82014_isi_kreisjason_mlsmj110313109 Michael Janosz/isiphotos.com
ASN Exclusive

Jason Kreis Calls His NYCFC Job "Absolutely Fantastic"

How is Jason Kreis adjusting to life with Manchester City's ownership team? Just fine, thank you very much. Brian Sciaretta caught up with the former RSL coach in this wide-ranging interview.

BY Brian Sciaretta Posted
August 20, 2014
12:32 PM
NEW YORK CITY FC'S first match is still seven months away and the expansion team only has a handful of players on the books. But the club's high-profile signings of international stars David Villa and Frank Lampard provide clear indication that the MLS expansion club has big plans.

NYCFC head coach Jason Kreis, 41, is one of the architects working on those plans. From 2007-2013, Kreis built Real Salt Lake into an elite MLS team—without the benefit of deep-pocketed owners. Now, he will attempt to do the same with in the nation’s largest city who are owned by the same group as Manchester City.

American Soccer Now's Brian Sciaretta spoke with the Omaha native on the job he is doing ahead of the team’s inaugural season, the team’s goals, and its relationship with Manchester City.

AMERICAN SOCCER NOW: It's still early but how are you feeling about the six players you have acquired so far?

JASON KREIS: Obviously we’re very happy with the players we have acquired so far but feeling happy and content about that situation will only go so far. We know we have six players but we know we have to come up with 18 more. That’s a massive, massive challenge in front of us. Certainly a bulk of that will come through the expansion draft. There’s not a whole lot we can do before then but we need to do our best in the international market and do our best in the college market and do our best in the USL/NASL market so that we’re not going to be completely reliant on picking up the best 12th to 15th player from every other team in MLS. We don’t feel that will be good enough for us.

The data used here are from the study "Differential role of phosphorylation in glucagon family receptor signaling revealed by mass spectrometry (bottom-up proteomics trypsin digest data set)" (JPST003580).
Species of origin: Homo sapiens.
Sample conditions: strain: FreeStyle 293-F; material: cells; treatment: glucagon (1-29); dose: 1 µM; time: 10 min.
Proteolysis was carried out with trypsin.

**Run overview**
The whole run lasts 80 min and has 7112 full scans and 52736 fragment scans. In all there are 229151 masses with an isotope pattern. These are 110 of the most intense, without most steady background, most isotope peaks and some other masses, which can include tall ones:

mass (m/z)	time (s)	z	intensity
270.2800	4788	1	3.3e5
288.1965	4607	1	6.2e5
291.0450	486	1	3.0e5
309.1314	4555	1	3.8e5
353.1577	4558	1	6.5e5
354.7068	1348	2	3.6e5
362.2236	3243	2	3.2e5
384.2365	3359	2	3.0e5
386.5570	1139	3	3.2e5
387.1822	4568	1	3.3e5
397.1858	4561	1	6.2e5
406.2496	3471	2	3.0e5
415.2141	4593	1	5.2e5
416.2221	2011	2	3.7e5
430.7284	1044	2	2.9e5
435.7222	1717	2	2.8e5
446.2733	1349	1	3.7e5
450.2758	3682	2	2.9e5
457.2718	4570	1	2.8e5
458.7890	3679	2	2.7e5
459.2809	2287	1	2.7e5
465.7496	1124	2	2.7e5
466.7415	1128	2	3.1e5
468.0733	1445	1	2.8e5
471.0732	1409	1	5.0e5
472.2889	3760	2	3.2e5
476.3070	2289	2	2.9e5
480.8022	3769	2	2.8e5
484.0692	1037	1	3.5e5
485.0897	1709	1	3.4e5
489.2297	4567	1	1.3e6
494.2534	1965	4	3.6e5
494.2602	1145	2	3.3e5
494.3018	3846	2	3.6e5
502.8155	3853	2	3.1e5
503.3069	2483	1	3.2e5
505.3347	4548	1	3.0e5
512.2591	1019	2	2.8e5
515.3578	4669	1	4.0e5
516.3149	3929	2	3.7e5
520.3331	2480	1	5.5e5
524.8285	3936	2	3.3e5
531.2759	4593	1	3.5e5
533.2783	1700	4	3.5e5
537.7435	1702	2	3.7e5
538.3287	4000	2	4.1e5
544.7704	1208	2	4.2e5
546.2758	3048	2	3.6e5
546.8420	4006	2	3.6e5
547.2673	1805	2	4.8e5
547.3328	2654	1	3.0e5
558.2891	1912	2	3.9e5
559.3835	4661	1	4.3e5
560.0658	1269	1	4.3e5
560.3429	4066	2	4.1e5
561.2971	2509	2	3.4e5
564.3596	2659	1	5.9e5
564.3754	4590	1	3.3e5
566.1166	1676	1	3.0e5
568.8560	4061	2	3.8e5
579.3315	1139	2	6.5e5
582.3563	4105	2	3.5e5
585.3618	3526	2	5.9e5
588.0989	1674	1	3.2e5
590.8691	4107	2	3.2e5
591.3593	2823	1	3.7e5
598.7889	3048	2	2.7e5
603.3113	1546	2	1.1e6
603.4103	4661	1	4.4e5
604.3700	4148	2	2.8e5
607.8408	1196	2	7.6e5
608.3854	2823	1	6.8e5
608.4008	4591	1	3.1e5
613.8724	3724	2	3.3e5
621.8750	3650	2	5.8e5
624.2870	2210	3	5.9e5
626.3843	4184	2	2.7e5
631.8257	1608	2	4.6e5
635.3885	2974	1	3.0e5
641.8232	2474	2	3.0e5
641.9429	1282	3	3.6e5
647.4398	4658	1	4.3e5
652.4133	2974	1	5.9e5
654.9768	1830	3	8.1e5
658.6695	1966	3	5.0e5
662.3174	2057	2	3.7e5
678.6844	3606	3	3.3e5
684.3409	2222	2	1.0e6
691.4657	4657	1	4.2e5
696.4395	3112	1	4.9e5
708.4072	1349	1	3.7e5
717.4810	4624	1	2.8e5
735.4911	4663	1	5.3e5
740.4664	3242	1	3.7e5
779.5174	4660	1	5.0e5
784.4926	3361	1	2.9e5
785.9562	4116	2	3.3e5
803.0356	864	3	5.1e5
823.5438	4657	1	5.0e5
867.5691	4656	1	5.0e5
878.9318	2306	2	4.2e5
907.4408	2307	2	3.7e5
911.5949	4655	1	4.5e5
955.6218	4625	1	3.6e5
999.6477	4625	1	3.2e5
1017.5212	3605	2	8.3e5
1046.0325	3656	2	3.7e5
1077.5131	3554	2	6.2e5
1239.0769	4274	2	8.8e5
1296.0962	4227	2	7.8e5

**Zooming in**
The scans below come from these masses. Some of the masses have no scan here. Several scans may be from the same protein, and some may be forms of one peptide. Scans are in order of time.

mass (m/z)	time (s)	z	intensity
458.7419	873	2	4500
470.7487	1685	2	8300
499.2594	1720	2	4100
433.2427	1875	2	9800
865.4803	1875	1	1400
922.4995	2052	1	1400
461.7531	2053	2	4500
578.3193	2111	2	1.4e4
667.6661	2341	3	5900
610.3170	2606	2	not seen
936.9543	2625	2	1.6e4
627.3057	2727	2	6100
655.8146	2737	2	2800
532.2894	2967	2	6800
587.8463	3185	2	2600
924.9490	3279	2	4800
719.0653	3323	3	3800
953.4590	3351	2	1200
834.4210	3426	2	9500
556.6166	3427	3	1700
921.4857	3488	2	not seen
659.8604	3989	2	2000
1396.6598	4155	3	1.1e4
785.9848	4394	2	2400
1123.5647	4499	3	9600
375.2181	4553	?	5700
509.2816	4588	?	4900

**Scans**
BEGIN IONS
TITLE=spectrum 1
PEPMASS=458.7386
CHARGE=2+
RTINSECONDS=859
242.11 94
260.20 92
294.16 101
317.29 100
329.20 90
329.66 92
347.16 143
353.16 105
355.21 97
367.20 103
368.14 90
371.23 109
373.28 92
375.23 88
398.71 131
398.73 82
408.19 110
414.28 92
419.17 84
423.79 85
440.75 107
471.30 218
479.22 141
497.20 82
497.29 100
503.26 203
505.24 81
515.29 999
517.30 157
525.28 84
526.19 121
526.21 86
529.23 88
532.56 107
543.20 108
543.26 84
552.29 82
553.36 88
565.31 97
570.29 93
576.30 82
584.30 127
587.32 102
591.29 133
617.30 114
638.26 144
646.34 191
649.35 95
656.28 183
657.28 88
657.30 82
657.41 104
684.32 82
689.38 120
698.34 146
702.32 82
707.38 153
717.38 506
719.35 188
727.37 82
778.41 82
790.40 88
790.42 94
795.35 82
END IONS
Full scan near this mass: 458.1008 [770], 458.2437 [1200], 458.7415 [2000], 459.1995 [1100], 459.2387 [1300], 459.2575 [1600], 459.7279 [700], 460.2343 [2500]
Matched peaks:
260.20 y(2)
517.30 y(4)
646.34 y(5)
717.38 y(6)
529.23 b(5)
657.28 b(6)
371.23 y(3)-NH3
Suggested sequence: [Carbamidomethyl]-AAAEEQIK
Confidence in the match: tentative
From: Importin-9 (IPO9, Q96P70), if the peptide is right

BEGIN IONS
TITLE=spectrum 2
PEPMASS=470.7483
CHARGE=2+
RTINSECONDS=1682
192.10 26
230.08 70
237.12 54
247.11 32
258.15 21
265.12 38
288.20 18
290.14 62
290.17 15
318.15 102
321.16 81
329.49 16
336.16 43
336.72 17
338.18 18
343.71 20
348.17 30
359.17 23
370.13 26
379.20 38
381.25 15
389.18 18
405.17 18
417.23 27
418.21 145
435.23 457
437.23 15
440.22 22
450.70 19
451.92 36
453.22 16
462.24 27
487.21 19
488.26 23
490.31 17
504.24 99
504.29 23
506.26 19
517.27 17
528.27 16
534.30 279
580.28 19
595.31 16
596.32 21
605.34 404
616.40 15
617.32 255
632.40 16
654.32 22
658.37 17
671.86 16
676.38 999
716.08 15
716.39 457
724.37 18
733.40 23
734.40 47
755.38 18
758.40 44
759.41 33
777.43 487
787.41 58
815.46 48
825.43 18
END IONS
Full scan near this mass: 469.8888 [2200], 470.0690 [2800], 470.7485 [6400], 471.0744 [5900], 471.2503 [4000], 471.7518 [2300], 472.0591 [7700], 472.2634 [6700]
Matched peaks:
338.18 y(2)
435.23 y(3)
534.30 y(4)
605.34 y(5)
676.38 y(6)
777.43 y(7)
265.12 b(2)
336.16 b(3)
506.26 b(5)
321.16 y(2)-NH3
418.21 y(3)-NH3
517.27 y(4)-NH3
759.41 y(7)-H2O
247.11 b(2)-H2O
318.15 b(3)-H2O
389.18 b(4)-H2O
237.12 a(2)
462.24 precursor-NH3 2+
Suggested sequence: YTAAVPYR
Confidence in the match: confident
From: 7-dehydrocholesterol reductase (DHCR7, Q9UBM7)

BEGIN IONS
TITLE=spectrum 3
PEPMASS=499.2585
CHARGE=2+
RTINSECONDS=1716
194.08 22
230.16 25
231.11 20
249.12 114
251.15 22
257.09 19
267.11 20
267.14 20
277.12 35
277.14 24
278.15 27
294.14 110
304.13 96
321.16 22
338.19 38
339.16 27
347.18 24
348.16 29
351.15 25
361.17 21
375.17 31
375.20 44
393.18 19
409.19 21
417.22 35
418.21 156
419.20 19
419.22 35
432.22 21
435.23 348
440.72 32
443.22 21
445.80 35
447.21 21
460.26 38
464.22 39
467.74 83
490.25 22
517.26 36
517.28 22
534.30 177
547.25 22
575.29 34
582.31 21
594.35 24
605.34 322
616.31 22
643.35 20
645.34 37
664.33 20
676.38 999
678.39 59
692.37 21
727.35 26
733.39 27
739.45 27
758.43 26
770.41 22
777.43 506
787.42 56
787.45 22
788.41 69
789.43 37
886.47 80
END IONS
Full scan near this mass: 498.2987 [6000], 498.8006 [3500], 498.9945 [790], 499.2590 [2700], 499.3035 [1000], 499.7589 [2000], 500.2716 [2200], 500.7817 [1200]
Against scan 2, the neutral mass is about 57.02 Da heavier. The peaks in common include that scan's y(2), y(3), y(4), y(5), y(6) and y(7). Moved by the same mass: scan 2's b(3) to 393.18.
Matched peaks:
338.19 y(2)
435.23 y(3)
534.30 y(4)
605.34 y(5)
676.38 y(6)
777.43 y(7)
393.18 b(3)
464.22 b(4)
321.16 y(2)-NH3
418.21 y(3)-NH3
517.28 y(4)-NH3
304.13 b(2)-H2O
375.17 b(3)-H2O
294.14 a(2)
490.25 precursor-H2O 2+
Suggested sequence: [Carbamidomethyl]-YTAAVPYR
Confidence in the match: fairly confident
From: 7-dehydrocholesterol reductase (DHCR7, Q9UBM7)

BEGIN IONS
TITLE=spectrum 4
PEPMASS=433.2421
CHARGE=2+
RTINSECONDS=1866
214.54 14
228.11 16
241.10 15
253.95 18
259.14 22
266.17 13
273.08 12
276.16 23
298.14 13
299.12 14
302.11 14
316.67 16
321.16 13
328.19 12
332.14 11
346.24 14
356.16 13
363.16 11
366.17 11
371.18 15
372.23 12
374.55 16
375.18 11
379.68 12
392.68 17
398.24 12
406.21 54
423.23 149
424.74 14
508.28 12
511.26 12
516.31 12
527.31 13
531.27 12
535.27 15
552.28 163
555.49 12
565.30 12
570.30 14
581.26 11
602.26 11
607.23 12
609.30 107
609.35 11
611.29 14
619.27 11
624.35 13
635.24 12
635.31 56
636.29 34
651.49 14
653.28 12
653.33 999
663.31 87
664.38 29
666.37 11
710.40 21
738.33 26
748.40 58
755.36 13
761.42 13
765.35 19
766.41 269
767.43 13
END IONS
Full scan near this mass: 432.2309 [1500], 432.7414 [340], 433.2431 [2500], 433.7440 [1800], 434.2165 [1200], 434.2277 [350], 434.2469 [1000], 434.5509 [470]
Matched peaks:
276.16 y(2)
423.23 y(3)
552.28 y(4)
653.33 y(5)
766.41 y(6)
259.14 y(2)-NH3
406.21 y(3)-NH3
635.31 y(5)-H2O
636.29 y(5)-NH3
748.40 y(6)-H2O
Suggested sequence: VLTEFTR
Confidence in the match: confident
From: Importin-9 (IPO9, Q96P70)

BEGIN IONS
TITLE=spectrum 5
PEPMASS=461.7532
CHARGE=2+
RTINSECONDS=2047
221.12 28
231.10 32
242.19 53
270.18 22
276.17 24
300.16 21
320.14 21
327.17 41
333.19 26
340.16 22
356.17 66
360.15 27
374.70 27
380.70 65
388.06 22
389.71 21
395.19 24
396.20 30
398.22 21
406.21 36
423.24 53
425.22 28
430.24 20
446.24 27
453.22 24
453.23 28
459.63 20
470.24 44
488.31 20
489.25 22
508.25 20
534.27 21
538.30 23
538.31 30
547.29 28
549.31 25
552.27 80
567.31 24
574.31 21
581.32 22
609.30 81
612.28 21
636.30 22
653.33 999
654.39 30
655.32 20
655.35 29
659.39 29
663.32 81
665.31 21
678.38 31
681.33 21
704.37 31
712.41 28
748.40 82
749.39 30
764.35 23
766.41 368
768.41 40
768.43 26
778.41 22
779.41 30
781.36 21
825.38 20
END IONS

ASN: What does your day-to-day job entail right now with NYCFC trying to assemble a team for next season?

KREIS: It involves a lot of things actually. The easiest way to say it right now is that I feel that I’m a full-time scout/technical director for the team. I live in Connecticut and come down to the office every day, where I can be around our director of player recruitment, Miles Joseph, and Claudio [Reyna] so we can have lots of discussions about players. There are a lot of different pools that we are trying to swim in to find talent for our team. It can be a little bit daunting. We need to be in a place where we can talk about these situations every single day.

We’ve had a lot of contact with other MLS teams and as you can see we’ve entered into the trade market already. We’ll look to continue to do things through the trade deadline which is in the middle of September. We will, of course, be looking to do some trades in and around expansion. It’s an all-encompassing scout/technical director/negotiator with other MLS teams.

ASN: The signings of David Villa and Frank Lampard brought worldwide attention to NYCFC and MLS. But we’ve seen some major acquisitions in MLS succeed while others fail. How involved were you in acquiring these players, and how confident are you that they will live up to their huge expectations?